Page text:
Among the popular attractions in Boquete, such as the zipline, Los Quetzales Sanctuary, and Barú Volcano, horseback riding is a good option for those who want to see the countryside at a slower pace.
Various hostels and vacation agencies offer organized tours for those interested in riding through the quiet mountain town on horseback; but if you’re interested in going on your own time, look up Eduardo Cano, a Boquete resident who has rented out his nine horses to tourists for the past 20 years (507-720-1750, 507-6629-0814).
Cano offers flexibility all around. You can simply knock on his front door, tell him when you want to begin and for how long, and he’ll set you up.
For $10 per hour, Cano provides you with a guide, a horse and the best views of Boquete. He will plan out the trails you take, depending on how long you want to ride.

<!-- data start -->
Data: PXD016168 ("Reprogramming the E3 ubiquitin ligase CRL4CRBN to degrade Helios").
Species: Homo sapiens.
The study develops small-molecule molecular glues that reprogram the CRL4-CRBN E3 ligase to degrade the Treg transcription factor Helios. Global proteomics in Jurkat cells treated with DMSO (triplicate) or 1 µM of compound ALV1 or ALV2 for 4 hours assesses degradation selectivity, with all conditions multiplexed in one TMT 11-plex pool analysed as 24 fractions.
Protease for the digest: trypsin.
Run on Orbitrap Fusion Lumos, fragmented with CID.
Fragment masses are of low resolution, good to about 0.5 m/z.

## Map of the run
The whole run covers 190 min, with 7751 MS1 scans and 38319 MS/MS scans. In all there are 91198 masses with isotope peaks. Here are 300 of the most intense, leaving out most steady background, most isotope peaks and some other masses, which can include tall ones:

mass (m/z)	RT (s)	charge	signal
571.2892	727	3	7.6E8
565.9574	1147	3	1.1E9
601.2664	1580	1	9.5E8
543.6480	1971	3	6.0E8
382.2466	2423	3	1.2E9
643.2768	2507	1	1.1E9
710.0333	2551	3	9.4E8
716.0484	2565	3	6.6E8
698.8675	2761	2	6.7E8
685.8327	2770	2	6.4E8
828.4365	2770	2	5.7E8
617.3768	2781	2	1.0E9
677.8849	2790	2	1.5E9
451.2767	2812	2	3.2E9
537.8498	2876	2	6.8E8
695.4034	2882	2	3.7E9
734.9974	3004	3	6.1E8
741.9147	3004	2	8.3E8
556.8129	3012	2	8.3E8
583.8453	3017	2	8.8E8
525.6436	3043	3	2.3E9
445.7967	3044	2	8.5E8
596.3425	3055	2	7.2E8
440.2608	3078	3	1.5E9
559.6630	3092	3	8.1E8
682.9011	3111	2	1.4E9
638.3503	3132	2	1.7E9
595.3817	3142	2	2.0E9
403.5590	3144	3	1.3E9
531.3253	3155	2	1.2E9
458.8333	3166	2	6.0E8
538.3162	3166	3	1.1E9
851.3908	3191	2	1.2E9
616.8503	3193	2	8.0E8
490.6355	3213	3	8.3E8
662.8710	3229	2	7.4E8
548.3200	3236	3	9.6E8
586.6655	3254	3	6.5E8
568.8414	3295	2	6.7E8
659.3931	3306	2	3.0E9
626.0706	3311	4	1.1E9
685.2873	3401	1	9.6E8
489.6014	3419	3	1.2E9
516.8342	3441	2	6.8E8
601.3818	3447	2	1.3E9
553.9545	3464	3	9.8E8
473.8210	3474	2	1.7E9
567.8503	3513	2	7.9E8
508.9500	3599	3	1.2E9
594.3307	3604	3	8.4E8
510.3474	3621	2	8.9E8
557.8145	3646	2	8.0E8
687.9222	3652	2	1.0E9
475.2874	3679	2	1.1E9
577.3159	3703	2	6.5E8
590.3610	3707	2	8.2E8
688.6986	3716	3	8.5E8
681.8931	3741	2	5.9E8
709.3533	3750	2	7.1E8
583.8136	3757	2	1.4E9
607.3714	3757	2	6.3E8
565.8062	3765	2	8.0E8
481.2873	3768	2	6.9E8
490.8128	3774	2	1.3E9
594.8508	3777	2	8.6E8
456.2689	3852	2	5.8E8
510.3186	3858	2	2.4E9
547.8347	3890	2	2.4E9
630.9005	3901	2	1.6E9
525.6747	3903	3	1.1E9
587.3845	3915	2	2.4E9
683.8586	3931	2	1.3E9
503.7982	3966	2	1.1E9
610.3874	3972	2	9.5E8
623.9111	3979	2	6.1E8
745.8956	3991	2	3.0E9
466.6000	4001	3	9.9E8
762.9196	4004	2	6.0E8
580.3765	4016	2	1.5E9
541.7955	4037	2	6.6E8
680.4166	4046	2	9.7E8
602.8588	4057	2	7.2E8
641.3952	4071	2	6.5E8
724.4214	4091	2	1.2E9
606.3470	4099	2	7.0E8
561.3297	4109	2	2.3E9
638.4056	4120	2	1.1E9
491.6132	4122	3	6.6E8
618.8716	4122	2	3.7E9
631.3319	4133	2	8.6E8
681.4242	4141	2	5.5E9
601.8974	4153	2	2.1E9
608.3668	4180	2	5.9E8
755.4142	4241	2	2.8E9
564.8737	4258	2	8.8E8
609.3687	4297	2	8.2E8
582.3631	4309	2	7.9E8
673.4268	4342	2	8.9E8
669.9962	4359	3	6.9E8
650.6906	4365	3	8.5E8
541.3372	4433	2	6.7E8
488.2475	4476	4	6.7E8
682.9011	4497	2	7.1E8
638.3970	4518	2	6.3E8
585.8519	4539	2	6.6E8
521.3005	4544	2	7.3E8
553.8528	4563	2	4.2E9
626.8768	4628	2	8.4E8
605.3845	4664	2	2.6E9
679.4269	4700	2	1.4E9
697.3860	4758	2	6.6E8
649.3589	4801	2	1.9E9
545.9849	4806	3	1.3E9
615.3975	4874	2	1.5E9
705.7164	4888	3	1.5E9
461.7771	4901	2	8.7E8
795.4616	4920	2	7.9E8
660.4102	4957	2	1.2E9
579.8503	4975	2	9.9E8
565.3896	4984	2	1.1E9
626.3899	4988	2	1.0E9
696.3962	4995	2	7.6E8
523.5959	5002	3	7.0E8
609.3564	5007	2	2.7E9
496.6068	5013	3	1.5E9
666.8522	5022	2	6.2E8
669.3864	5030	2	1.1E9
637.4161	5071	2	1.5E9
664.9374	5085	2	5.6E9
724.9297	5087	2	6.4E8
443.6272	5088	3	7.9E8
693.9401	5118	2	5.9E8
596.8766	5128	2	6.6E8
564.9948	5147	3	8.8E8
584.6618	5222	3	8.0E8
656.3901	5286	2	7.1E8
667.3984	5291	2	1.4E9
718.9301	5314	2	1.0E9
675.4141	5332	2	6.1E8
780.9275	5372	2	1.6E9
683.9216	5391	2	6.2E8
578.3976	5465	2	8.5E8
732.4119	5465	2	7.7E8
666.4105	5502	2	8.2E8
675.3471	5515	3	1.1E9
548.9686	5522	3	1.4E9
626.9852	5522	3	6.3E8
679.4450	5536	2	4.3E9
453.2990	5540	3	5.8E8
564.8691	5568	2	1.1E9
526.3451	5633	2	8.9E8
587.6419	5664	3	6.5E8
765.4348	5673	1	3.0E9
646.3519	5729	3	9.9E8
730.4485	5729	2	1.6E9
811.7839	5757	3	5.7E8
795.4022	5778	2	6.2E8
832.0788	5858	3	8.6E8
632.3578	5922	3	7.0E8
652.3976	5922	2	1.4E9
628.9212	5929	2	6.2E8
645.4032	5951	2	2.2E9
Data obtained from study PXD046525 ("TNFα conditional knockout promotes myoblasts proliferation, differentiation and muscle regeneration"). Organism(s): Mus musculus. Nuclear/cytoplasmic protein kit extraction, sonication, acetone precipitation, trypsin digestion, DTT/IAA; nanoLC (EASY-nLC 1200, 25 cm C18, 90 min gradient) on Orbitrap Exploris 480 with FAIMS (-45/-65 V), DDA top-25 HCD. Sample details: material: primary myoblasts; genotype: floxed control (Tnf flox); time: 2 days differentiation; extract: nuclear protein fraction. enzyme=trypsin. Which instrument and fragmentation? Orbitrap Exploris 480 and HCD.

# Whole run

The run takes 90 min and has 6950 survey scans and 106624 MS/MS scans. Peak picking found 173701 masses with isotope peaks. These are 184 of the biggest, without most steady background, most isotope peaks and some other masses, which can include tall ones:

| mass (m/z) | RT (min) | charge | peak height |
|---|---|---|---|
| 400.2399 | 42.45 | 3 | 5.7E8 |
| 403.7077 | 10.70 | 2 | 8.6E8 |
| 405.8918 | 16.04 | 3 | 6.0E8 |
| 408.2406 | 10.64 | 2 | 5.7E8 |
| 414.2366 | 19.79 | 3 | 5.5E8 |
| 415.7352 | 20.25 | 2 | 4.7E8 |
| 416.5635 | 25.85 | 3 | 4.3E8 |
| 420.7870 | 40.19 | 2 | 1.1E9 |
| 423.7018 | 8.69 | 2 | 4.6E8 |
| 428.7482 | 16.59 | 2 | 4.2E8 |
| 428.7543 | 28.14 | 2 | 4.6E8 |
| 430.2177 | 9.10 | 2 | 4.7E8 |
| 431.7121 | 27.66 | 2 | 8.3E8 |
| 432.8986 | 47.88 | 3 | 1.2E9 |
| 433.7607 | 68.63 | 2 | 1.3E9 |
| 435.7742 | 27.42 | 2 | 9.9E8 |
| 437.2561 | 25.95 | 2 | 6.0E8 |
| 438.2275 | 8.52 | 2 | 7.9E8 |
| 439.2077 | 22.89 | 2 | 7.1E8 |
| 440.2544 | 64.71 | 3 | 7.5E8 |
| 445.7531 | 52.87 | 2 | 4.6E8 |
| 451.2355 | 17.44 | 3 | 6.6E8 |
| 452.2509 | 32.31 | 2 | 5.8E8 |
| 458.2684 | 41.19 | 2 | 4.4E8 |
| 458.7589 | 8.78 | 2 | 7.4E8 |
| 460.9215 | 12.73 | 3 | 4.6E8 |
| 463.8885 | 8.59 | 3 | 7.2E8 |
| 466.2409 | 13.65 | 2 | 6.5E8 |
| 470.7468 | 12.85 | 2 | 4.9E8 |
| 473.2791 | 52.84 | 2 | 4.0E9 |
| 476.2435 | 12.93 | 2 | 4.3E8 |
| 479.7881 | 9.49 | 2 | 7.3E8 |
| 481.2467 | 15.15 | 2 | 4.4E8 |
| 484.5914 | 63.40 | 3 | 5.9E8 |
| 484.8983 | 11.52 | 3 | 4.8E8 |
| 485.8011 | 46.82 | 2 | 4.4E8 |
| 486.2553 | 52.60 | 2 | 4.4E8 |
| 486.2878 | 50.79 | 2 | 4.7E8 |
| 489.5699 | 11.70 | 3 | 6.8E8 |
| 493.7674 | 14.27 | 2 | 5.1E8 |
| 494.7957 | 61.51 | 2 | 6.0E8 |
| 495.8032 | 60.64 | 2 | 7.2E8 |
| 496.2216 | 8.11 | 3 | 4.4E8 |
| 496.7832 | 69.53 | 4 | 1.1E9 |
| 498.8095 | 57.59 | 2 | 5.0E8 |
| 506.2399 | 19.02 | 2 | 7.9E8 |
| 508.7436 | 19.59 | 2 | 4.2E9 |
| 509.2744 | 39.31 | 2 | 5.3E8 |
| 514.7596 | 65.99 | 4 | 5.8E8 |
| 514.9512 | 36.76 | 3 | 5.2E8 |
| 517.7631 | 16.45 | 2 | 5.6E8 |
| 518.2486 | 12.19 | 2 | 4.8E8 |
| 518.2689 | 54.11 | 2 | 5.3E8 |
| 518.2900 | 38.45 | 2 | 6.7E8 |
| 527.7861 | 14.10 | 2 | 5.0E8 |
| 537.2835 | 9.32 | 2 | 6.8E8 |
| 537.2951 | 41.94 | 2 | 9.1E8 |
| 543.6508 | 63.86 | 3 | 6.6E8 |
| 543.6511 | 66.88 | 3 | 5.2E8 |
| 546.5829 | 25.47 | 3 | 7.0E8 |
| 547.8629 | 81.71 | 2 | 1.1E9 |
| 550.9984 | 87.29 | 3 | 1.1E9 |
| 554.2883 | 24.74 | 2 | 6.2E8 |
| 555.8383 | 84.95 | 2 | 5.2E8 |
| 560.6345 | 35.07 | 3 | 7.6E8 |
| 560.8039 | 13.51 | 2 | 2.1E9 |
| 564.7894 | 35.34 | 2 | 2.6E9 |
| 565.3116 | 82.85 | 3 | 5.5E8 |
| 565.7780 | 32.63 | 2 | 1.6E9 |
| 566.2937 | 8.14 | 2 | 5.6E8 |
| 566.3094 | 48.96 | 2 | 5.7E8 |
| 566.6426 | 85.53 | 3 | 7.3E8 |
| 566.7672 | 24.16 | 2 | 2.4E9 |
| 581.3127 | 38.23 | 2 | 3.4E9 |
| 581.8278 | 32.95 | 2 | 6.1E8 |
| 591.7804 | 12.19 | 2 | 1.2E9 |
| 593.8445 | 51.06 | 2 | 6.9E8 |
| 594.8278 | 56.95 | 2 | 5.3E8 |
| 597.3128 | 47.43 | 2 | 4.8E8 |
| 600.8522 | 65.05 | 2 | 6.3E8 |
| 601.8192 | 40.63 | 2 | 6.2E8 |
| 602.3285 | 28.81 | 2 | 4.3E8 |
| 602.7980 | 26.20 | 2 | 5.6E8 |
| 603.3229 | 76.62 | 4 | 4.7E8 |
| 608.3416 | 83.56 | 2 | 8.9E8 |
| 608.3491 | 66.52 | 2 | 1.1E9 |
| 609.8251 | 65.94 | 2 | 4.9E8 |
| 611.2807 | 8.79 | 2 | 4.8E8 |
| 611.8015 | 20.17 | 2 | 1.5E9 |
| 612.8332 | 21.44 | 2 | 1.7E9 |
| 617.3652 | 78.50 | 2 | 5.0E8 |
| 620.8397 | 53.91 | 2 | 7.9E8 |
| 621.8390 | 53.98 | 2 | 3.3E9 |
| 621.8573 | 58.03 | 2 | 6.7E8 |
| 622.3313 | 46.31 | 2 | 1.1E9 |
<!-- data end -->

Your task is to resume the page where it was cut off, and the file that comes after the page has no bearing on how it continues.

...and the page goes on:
Two or three hours will give you enough time to head to the south end of Boquete on dirt roads and wooded trails and circle around the valley to the north. Before you climb into the hills that overlook the town, you will trot by small coffee farms and settle into the saddle along the Río Caldera.
Sergio Tulio (pictured here), a guide and longtime friend of Cano, is quiet but in control, and makes sure the horses behave as you cross the river to start the ascent. He has lived in Boquete for 25 years and has 10 years of experience riding horses and guiding.
The horses know the terrain, so they stay together on the way up. As the terrain levels out and the valley is revealed around each bend in the road, some riders may choose to pick up the pace. The views are stunning from this vantage point above the river.
After passing charming cliff-side homes and small neighborhoods, the road turns to pavement and the landscape offers sweeping views of the BoqueteValley and surrounding mountains. If you time it right, you’ll hear the church bells ringing from the town center after morning Mass.